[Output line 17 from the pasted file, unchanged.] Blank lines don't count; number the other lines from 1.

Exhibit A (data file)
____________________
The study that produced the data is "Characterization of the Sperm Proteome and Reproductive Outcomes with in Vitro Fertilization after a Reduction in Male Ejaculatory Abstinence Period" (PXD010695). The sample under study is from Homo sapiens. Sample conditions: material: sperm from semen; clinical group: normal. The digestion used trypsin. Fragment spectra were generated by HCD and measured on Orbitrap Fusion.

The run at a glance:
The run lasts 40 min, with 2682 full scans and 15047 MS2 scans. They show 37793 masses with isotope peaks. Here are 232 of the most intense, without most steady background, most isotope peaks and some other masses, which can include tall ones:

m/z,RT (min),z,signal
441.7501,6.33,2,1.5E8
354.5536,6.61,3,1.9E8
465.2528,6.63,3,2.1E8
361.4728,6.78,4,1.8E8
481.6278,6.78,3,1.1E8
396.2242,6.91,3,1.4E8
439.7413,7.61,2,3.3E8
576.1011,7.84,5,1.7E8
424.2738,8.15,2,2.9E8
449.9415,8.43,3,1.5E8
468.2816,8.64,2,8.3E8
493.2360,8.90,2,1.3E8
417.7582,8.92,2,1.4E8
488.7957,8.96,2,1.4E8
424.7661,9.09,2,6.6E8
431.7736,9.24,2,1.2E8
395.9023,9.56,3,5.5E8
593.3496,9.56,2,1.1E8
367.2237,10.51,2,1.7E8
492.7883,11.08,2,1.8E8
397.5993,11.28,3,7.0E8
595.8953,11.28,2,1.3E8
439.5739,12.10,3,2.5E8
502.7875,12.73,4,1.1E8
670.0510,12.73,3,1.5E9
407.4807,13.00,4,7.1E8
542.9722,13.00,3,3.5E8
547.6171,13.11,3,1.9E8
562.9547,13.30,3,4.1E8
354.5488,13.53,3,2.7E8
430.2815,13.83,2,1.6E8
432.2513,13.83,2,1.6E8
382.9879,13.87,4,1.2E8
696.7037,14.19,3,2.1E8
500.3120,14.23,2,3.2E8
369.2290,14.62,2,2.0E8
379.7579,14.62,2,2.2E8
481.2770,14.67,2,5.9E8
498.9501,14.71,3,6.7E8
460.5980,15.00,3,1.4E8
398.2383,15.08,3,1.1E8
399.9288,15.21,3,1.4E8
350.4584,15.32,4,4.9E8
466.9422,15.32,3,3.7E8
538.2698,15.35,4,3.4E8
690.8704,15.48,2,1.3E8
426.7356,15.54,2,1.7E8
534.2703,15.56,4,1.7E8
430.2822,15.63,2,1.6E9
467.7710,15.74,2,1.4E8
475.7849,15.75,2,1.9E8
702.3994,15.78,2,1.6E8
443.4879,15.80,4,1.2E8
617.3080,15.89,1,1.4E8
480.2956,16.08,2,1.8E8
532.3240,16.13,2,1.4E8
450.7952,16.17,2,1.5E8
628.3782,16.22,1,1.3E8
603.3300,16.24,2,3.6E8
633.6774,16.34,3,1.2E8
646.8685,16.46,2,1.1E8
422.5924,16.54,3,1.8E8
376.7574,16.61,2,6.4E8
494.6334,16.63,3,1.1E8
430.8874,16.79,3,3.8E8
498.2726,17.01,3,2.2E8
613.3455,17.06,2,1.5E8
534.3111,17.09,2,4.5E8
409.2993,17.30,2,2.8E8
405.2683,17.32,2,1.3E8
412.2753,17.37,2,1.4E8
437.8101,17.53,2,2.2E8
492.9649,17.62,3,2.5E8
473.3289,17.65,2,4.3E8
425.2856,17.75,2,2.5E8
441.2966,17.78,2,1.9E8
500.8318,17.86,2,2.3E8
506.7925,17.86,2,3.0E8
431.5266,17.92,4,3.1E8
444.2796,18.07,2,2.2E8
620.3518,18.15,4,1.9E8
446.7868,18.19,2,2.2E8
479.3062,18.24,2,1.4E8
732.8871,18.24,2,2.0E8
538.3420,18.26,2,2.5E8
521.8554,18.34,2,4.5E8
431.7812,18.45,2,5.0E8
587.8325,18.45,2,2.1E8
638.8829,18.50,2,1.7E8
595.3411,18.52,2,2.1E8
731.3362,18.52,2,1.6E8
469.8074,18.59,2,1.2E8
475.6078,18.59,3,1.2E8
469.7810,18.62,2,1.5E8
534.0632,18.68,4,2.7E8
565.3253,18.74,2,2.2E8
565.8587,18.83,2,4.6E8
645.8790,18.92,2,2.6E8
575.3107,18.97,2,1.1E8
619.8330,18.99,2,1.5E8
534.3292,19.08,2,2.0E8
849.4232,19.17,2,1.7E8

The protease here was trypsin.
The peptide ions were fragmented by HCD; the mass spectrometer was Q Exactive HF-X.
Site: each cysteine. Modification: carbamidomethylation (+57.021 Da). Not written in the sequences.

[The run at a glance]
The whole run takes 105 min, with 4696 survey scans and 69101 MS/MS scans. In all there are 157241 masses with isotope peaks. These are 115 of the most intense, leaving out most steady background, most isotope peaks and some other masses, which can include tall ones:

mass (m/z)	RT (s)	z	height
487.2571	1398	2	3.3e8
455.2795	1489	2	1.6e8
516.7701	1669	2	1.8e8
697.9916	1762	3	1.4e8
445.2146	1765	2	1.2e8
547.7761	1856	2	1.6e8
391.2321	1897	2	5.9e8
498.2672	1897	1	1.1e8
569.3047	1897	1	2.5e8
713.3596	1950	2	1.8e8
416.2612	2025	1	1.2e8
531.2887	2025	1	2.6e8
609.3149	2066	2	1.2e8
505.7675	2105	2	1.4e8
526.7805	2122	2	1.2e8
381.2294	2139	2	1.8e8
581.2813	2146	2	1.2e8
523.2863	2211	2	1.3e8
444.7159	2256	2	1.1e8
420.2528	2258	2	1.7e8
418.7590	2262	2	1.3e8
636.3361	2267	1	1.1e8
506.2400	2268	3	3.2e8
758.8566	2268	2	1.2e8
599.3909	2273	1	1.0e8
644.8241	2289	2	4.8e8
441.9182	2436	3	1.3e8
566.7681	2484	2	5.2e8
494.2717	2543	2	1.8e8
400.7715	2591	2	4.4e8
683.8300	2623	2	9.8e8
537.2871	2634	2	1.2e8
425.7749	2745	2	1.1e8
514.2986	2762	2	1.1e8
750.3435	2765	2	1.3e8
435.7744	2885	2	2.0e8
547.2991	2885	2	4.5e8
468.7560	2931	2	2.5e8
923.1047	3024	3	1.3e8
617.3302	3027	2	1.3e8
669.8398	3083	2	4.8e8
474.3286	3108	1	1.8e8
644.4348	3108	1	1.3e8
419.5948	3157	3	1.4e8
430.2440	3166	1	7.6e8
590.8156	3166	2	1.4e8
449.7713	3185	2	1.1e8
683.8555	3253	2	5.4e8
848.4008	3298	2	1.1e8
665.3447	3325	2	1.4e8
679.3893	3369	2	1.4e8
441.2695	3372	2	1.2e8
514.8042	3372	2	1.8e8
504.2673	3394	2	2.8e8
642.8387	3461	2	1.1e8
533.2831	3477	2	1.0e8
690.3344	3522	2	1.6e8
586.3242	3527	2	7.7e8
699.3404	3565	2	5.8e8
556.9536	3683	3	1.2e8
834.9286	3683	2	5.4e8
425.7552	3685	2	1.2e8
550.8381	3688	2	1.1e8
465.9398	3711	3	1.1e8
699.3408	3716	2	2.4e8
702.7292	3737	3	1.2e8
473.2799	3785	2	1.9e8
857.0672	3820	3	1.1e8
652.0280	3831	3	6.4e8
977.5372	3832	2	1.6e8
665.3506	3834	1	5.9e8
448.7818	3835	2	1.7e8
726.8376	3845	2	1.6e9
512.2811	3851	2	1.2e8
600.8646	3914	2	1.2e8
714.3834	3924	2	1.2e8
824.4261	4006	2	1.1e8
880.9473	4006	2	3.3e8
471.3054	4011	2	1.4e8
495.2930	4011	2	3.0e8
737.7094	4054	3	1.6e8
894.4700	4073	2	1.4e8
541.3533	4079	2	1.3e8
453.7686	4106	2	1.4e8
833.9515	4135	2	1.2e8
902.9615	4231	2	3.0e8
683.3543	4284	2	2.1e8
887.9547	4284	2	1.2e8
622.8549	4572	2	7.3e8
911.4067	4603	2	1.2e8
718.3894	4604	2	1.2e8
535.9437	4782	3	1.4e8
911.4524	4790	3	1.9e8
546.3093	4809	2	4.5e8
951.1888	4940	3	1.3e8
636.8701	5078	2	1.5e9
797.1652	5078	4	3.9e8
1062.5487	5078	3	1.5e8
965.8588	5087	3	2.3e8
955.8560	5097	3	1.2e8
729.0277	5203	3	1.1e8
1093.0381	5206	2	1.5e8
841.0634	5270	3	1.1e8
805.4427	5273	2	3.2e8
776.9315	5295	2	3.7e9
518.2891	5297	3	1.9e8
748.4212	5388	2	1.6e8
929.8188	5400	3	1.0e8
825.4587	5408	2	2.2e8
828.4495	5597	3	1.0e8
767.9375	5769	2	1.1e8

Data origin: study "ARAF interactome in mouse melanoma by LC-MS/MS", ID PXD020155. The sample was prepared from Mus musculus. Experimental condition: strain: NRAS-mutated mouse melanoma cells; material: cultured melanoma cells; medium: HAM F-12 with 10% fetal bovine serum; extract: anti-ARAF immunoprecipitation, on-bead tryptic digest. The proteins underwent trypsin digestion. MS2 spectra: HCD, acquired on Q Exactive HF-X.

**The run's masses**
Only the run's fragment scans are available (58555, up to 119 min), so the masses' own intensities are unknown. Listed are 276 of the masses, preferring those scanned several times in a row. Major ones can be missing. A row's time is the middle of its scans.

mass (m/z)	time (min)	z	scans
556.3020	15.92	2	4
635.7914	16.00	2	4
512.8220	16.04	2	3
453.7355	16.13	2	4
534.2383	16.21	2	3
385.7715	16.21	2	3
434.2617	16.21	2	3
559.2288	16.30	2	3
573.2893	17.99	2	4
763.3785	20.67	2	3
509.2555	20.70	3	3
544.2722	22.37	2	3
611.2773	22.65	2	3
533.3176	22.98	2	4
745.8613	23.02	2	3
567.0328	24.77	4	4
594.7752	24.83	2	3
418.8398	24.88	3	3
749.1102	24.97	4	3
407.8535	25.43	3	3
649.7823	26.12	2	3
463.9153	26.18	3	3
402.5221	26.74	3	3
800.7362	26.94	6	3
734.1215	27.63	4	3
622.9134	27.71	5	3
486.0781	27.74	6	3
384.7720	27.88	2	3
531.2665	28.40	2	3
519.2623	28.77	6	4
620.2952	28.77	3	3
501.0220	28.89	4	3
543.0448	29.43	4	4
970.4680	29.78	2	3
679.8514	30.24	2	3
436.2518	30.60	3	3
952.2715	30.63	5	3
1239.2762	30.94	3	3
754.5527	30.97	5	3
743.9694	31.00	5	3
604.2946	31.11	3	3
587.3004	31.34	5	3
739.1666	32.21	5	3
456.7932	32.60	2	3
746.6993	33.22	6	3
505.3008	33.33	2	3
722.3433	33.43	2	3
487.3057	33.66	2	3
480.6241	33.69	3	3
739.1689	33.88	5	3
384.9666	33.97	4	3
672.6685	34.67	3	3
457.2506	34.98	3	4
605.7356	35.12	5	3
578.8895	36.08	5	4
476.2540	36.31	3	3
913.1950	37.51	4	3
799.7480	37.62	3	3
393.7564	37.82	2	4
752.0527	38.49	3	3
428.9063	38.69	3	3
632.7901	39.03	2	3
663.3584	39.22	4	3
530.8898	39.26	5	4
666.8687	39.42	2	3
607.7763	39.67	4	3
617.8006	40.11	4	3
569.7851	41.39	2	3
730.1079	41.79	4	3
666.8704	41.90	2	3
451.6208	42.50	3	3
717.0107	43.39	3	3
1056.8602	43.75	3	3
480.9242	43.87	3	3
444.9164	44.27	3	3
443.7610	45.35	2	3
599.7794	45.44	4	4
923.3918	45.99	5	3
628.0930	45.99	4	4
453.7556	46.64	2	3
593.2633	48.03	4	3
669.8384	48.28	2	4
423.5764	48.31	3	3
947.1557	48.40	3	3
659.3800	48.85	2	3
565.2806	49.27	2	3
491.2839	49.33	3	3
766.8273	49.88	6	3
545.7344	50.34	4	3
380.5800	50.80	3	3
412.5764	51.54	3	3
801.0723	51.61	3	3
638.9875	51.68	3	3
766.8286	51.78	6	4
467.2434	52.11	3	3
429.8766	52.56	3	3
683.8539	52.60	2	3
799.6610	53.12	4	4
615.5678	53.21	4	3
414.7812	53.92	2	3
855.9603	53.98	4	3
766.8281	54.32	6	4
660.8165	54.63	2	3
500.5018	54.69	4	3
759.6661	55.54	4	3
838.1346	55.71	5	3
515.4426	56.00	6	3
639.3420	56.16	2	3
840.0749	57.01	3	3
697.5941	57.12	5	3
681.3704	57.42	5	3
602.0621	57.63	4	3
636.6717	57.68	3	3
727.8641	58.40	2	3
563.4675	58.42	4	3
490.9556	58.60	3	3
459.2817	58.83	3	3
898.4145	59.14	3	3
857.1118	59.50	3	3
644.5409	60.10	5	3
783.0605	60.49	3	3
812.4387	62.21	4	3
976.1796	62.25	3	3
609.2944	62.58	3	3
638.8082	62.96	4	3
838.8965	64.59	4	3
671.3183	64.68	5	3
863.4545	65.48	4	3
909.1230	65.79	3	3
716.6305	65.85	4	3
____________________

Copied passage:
417.7582,8.92,2,1.4E8